b.1992, United States
Oil on canvas
95 x 155 in.
Courtesy of Spinello Projects
Reginald O’Neal’s emotional oil paintings portray narrative scenes from his personal and collective experiences of growing up in the public housing projects of Overtown, a historically Black neighborhood in Miami.
Inspired by the world around him, O’Neal’s figurative still life canvas paintings are imbued with loving memories. He uses soft brushstrokes, deep shadows and a somber color palette to reflect on the complexities of the Black experience, communicating multiple layers of meaning while evoking a sense of beauty, loss and tenderness. Based on original autobiographical photos, these illustrated stories from everyday life in an urban Black neighborhood give viewers an intimate glimpse into a marginalized community.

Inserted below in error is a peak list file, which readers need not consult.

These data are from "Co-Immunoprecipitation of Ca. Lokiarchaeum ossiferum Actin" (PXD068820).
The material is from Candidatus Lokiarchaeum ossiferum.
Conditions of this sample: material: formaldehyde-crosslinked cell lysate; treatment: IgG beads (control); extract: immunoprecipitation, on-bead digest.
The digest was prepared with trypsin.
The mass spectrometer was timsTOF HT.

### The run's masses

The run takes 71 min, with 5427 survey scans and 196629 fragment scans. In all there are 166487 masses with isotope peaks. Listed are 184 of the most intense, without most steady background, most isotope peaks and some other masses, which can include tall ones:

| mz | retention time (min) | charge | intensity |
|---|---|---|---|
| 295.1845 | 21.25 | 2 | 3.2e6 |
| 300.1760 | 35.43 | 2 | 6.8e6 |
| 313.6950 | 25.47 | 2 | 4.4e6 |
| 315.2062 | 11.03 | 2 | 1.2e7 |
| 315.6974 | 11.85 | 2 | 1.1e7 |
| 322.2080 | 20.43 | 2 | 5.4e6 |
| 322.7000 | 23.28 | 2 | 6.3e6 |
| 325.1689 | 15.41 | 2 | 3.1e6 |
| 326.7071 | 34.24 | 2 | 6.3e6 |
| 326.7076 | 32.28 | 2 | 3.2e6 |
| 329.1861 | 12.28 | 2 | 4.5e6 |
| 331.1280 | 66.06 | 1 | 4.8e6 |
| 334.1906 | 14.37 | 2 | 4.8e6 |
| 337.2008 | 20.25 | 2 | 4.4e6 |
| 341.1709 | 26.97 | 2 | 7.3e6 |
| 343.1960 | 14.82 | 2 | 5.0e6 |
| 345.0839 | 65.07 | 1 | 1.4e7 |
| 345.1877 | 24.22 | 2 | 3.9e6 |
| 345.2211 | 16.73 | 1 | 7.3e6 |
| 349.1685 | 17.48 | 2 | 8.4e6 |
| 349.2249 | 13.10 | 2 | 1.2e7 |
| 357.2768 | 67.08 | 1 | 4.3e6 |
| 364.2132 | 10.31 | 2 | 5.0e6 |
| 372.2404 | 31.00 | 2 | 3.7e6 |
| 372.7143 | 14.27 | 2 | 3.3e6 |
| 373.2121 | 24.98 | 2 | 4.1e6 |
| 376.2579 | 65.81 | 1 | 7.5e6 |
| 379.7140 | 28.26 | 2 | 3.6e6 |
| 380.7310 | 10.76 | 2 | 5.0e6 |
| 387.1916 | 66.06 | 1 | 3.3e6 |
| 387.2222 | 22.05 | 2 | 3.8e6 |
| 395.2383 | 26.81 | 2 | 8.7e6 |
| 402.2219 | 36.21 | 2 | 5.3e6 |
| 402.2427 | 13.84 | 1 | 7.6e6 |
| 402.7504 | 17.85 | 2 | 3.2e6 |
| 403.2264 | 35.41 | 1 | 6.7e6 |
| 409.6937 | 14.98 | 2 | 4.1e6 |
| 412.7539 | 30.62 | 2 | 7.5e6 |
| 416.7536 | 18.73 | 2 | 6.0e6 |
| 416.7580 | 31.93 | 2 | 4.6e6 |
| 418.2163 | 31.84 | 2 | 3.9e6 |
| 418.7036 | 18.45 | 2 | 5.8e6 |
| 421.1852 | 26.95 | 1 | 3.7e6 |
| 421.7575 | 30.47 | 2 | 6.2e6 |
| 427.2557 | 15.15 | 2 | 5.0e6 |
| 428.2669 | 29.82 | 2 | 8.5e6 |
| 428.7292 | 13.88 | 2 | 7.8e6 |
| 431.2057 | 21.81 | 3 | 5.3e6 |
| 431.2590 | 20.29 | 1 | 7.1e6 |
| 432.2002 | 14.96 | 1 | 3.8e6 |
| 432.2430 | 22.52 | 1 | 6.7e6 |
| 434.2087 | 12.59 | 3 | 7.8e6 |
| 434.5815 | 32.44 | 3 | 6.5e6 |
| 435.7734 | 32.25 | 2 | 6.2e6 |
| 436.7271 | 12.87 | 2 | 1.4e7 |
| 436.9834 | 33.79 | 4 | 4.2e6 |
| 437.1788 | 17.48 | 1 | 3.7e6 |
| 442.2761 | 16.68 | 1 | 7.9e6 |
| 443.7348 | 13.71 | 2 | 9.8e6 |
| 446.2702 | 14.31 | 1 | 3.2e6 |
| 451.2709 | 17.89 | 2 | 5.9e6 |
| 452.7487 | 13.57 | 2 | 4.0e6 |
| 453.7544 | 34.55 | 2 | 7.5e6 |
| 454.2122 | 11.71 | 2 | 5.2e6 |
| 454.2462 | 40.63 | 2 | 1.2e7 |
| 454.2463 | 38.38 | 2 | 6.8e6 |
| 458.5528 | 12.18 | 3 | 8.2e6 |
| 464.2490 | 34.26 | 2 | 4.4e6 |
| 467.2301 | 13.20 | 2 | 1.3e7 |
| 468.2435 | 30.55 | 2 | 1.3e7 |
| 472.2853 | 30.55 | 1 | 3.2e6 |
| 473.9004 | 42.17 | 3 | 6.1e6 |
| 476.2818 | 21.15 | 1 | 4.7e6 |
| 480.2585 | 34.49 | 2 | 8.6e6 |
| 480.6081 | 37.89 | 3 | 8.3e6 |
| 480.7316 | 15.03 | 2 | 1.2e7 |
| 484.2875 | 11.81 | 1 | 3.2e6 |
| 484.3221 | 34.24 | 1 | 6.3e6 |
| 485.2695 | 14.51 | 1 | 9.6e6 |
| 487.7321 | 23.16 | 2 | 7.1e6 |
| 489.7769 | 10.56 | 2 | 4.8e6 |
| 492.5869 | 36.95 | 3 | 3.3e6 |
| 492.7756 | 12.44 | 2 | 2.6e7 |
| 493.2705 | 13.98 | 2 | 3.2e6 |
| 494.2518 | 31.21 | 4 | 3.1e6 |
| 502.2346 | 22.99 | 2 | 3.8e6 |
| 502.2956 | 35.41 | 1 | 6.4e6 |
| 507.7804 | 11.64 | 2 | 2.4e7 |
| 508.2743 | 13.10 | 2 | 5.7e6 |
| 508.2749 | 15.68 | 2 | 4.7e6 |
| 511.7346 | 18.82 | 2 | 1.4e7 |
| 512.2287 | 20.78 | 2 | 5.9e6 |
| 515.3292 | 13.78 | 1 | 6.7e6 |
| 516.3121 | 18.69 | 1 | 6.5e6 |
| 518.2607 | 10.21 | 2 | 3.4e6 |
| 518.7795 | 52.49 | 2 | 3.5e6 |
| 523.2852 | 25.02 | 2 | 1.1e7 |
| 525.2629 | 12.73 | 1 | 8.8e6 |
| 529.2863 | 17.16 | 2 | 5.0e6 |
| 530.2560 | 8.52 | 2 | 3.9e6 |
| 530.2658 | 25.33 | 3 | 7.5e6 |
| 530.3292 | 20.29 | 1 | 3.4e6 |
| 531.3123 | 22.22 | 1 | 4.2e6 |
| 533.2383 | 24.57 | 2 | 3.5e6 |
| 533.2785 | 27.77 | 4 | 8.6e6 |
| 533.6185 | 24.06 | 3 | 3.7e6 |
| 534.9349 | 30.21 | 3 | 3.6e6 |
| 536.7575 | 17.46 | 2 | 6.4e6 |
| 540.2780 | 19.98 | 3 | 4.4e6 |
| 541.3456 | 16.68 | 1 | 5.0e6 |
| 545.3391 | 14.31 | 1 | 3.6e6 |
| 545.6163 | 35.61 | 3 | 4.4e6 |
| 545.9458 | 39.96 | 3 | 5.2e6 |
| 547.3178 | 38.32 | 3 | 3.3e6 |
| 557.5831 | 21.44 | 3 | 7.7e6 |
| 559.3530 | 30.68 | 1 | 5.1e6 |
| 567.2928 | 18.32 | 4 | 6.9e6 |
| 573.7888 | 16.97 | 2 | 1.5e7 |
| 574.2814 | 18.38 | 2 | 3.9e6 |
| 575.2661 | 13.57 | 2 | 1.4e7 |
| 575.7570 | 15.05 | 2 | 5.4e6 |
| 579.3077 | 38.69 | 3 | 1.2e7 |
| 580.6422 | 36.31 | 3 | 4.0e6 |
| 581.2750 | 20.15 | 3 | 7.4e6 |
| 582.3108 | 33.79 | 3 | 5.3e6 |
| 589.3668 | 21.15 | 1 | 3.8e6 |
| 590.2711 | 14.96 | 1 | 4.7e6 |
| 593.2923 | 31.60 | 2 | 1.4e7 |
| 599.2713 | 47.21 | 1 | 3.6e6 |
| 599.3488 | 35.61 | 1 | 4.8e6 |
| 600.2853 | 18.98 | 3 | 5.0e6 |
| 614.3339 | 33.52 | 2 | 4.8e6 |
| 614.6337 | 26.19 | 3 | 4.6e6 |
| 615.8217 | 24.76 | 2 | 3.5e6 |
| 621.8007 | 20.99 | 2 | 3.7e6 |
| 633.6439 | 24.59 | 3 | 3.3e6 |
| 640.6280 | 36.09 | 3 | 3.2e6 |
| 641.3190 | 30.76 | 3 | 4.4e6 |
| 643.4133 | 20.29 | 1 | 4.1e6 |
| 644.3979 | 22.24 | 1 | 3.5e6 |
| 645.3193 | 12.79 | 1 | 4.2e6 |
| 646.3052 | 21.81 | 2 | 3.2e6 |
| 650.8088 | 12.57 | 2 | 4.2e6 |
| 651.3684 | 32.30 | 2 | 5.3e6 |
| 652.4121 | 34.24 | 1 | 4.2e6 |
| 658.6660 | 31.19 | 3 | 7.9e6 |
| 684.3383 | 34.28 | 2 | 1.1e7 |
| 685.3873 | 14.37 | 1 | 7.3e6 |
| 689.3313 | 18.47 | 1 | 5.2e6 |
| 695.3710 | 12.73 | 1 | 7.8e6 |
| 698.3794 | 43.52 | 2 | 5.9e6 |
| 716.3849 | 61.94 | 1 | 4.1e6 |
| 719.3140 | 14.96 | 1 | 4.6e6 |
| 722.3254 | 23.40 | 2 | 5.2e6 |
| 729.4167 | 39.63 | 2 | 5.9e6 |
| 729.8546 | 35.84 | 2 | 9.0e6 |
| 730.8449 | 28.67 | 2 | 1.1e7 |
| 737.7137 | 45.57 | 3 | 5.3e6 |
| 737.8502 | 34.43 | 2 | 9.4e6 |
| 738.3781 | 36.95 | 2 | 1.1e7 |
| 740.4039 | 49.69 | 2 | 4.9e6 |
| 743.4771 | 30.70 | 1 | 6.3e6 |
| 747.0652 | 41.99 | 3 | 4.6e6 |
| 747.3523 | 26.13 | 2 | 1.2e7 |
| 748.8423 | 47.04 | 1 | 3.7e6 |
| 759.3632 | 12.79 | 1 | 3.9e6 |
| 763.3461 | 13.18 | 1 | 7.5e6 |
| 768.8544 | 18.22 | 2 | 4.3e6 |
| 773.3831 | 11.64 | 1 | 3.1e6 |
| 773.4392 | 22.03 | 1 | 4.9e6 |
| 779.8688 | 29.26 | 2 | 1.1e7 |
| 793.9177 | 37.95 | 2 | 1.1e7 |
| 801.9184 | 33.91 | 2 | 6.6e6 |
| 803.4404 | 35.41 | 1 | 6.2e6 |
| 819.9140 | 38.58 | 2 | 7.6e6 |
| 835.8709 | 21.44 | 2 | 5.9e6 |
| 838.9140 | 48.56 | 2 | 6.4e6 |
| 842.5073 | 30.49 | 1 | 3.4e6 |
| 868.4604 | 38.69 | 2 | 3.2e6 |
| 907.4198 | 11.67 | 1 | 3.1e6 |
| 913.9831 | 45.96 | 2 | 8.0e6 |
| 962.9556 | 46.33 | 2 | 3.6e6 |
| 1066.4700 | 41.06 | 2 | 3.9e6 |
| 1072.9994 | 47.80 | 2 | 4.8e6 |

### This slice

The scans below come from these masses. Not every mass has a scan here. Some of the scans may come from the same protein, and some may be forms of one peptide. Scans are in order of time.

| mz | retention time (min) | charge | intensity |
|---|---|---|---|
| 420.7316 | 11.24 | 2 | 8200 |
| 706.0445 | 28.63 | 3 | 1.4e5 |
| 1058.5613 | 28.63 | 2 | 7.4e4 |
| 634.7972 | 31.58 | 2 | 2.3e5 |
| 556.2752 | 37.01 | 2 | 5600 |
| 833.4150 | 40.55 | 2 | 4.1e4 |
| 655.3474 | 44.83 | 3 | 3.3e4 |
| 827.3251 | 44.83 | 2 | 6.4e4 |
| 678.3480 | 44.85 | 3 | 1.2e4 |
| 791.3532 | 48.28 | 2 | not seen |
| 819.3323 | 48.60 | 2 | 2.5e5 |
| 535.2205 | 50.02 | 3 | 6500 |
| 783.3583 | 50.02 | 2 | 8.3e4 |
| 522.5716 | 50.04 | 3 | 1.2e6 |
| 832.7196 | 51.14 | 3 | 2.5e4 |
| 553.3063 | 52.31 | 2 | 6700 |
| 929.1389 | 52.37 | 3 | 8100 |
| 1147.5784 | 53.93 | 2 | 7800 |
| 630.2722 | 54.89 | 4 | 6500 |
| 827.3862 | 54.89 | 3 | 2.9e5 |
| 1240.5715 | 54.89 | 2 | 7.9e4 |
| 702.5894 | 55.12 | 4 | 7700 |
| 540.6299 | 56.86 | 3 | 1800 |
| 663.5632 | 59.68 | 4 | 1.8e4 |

The “sleeper hold” is a martial arts and wrestling chokehold enacted from behind that restricts blood flow and causes unconsciousness. Untitled, Sleeper was painted from a photo of two friends engaged in horseplay, but by using dark color and dominating shadows the painting has taken a threatening tone, completely altering the original meaning of the movements from the source image.
The artist intended a metaphor for the treatment of the black community in America: grabbing its people with a menacing choke, making it difficult for them to break free from systemic racism, racial prejudice, oppression and discrimination. "It seems in some ways we're still gasping for air," O’Neal says. (Miami New Times, 2021)